Saturday, October 30, 2010
My third week
Last Friday and Saturday two medical students who are completing their elective placement in a nearby hospital visited our Nilphamari hospital for the weekend. We went for several long walks outside the compound to get a closer insight into the local community’s everyday life. We walked through many rice fields (picture 1) and passed through villages where the community gathered to get their picture taken (picture 2). It was a lovely opportunity to exchange experiences and thoughts with other Westerners who are here doing similar things to me.
On Sunday there was a clinic for outpatients to attend, specifically for cerebral palsy (CP) and club foot babies and children. In the morning I worked with the Physiotherapist in the CP clinic, together we assessed the children, the physio would teach parents stretching exercises to do with their child at home (picture 3). I made myself useful by looking the family’s son (picture 4).
In the afternoon I joined the other Physios helping to cast the club foot children (picture 5). Club foot management was preformed according to the Ponseti model. Ponseti developed a method of clubfoot management that is inexpensive and effective for use in developing countries. Long-term follow-up studies show that feet treated by Ponseti management are strong, flexible, and pain free. The treatment takes approximately 6 weeks by completing weekly manipulations of the foot followed by plaster cast applications slowly moving the foot into the correct position. When possible, it is best to start club foot management soon after birth (7 to 10 days). When start¬ed before 9 months of age, most clubfoot deformities can be corrected by using this management. In Bangladesh, there is a distinct lack of awareness in detecting clubfoot babies, therefore, many children’s treatment only start when the parents notice their children do not start walking at the correct age. It is then that they seek treatment; this may be too late for correction of the foot alignment through plaster casting leaving surgery as the only option. Picture 6 shows a 13 day old baby with a cleft palate. The family brought this baby to visit the Doctor in Nilphamari in the hope to get surgery for their childs cleft palate. Luckily the doctor also diagnosed the child with club feet, so the baby received plaster casting at the ideal age and will receive surgery for his cleft palate when he reaches 10 pounds in weight.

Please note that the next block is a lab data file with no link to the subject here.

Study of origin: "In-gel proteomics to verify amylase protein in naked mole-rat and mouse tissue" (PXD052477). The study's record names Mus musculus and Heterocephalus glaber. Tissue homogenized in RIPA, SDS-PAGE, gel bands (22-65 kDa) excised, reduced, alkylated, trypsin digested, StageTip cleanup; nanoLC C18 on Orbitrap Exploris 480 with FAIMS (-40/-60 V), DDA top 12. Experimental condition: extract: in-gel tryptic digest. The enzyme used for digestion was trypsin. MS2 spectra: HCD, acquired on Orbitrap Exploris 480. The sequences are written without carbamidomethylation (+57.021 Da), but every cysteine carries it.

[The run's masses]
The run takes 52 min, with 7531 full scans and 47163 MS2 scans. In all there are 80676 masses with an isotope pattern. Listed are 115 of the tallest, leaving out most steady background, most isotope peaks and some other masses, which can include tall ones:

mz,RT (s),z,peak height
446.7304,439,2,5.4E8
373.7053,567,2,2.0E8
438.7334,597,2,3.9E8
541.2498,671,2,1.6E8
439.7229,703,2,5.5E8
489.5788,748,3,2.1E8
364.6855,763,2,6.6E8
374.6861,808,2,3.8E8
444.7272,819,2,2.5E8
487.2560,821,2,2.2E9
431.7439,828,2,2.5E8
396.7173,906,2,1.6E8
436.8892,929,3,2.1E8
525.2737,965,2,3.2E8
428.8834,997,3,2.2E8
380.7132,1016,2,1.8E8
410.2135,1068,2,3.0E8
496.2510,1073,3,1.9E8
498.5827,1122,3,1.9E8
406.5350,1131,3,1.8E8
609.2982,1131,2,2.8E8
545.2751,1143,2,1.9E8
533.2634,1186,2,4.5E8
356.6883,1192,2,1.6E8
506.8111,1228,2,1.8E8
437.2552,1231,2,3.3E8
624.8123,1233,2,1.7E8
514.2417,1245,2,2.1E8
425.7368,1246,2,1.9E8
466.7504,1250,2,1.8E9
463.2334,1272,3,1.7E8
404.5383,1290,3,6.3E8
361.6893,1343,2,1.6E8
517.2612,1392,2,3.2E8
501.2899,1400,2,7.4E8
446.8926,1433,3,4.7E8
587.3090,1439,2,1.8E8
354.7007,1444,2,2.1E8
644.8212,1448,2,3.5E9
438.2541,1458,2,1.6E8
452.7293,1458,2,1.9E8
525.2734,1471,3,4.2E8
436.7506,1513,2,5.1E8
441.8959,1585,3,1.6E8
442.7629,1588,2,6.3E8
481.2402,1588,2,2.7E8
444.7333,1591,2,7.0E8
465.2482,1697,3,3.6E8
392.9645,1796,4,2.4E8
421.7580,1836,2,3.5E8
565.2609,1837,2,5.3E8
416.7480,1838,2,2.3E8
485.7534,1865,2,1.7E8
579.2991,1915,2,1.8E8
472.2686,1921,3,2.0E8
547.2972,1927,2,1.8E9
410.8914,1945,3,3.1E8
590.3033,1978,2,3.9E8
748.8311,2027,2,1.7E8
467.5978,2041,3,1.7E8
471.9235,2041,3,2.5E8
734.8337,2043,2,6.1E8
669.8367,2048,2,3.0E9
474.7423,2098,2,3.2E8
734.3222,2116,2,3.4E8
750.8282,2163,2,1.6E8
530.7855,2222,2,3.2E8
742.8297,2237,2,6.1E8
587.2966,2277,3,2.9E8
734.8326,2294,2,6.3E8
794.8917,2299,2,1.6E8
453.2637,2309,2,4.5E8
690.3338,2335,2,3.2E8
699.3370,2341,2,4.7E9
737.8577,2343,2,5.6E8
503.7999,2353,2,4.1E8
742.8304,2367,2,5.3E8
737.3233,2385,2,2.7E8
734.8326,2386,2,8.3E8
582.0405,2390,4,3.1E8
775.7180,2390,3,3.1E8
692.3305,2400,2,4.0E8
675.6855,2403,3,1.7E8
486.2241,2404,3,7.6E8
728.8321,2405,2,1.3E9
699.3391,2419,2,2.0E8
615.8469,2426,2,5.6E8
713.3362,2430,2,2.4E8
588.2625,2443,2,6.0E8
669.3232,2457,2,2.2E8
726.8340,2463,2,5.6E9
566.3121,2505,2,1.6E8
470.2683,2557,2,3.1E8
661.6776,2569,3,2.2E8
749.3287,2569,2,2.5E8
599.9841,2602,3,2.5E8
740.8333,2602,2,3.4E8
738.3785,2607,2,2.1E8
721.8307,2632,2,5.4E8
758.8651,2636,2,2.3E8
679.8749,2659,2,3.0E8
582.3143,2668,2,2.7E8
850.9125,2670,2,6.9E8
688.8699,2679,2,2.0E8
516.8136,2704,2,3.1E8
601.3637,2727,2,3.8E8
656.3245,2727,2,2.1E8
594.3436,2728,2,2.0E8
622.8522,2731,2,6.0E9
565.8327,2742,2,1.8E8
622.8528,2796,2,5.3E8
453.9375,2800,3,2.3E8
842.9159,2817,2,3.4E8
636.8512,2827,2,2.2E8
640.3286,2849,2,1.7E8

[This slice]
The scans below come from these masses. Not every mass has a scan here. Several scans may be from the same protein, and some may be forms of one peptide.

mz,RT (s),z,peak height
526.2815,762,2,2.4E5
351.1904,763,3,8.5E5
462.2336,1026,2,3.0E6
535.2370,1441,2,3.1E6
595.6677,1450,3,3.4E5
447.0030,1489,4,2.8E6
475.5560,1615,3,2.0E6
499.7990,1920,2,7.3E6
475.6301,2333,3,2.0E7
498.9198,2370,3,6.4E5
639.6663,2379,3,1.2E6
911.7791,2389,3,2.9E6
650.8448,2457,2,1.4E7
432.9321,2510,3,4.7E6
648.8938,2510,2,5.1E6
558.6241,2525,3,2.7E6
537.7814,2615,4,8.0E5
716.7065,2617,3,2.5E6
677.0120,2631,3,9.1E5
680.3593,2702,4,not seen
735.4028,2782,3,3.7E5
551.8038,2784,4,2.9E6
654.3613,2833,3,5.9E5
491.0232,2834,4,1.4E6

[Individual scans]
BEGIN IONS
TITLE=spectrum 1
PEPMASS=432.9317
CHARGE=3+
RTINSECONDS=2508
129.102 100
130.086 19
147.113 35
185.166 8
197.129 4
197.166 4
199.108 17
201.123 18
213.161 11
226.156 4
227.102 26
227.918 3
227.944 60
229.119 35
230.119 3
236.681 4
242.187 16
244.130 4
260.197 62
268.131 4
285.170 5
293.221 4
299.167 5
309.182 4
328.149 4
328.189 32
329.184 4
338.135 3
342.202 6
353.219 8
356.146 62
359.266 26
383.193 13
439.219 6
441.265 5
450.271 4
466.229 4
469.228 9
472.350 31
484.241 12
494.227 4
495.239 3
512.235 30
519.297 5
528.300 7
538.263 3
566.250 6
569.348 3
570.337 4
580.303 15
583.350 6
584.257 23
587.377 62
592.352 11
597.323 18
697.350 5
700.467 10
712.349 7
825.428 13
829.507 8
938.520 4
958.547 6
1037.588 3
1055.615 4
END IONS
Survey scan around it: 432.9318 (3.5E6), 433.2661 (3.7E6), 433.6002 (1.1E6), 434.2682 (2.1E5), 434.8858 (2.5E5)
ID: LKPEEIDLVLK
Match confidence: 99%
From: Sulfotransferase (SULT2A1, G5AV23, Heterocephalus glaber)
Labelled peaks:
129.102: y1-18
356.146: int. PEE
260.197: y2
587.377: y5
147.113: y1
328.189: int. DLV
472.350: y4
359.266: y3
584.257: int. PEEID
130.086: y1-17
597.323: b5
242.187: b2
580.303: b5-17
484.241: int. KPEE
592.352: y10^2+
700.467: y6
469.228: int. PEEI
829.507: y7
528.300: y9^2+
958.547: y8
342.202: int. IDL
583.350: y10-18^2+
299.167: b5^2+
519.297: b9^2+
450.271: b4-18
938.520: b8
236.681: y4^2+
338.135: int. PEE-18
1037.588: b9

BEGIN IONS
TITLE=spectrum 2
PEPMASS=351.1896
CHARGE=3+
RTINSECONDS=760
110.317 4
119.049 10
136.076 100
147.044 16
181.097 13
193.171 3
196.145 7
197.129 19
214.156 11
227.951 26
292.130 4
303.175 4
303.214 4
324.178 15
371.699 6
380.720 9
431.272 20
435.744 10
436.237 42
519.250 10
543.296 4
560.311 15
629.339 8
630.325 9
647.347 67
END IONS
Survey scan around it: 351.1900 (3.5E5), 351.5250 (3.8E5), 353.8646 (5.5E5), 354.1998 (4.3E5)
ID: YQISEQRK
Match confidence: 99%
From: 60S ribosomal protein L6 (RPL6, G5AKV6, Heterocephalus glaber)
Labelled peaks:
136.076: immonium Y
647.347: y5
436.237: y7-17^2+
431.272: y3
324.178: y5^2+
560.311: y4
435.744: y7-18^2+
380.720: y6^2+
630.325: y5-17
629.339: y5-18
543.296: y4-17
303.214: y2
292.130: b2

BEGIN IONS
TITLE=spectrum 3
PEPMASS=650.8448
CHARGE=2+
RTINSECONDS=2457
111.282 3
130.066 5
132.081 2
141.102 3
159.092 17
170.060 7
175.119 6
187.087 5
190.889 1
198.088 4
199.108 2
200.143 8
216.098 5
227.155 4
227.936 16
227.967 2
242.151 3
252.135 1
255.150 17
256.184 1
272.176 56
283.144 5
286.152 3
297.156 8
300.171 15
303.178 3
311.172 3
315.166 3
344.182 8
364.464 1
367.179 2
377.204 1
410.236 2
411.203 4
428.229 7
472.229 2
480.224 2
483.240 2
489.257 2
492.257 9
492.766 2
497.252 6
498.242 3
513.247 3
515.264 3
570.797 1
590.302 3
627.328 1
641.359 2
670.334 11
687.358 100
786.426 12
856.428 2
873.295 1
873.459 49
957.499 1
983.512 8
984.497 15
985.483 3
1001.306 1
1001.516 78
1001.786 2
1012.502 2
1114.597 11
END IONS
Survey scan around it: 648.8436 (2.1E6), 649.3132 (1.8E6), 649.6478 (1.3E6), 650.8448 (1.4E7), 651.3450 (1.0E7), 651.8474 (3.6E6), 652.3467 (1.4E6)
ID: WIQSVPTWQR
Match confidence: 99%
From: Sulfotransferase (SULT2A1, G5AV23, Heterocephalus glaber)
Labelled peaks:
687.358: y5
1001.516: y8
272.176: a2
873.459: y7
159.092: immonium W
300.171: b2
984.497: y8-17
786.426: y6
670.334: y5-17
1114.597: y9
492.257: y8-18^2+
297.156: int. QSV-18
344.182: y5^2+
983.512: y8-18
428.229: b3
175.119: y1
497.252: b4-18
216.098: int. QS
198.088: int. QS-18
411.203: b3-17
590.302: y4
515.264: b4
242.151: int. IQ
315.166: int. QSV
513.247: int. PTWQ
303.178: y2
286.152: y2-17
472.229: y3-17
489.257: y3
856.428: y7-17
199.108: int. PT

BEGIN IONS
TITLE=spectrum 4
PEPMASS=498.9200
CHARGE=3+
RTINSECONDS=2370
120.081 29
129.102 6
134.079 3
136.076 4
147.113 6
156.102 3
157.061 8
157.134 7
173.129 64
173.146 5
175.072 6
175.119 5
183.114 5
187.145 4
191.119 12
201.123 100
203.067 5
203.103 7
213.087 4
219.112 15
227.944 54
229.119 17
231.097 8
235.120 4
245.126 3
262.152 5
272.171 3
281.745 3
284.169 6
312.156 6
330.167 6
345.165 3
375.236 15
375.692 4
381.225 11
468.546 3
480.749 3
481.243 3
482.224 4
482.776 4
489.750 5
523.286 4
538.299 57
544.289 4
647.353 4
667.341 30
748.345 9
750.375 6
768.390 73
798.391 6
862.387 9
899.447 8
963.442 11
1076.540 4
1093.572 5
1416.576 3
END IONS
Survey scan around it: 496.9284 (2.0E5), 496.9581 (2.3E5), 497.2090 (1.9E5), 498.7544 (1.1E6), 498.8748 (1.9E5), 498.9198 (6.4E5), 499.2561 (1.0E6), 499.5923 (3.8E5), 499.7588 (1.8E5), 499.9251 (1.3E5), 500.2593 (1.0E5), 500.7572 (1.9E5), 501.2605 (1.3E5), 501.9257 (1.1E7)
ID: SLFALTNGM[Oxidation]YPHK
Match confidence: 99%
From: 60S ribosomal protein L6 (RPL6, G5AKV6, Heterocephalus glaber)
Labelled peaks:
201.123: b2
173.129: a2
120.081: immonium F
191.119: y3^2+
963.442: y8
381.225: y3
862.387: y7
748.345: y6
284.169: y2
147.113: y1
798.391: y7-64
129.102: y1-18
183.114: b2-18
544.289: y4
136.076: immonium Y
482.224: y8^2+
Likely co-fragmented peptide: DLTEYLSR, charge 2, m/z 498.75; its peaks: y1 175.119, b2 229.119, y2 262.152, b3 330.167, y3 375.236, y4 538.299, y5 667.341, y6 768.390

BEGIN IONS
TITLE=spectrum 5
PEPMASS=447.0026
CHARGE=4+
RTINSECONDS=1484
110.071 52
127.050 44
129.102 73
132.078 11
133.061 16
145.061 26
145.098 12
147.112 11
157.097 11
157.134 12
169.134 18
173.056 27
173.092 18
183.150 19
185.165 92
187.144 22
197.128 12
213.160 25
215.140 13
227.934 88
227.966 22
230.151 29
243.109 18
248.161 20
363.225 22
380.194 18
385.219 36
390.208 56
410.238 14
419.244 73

On Sunday night I attended the leprosy patients entertainment night. Every Sunday, they meet in the Physio room and take it is turns to sing and tell each other jokes. This encourages the patients to bond with each other, get to know other patients in the hospital and relax and have some light hearted fun.
On Monday I was collected early in the morning and traveled with the Physios to a neighbouring district were another clinic was held for club foot children. We moved tables and chairs outside and carried out the casting in an area under the trees (picture 7). Picture 8 shows me with one of the Physios after our days work.
On Tuesday I observed many surgical procedures carried out by the doctor who was trained by a Surgeon from Switzerland who worked in Nilphamari for 9 years but left earlier this year. I observed club foot surgery, skin graft, below and above knee amputations and thinning of an inflamed nerve using a meshing technique.
On Wednesday and Thursday I worked with both the Physios and Doctor in the wards (picture 9 and 10). This involved assessing the patient’s sensation in both their hands and feet (picture 11) and reviewing the progress of many patients.
On Friday I travelled back to Dhaka to enjoy the weekend. I was sad to leave Nilphamari, during my stay I became very close to many of the staff members and patients. The staff included me into their team with no hesitation; they shared many stories about their families, culture and worries. I feel I have left Nilphamari with many valued friends (picture 12 and 13) who I hope to one day see again.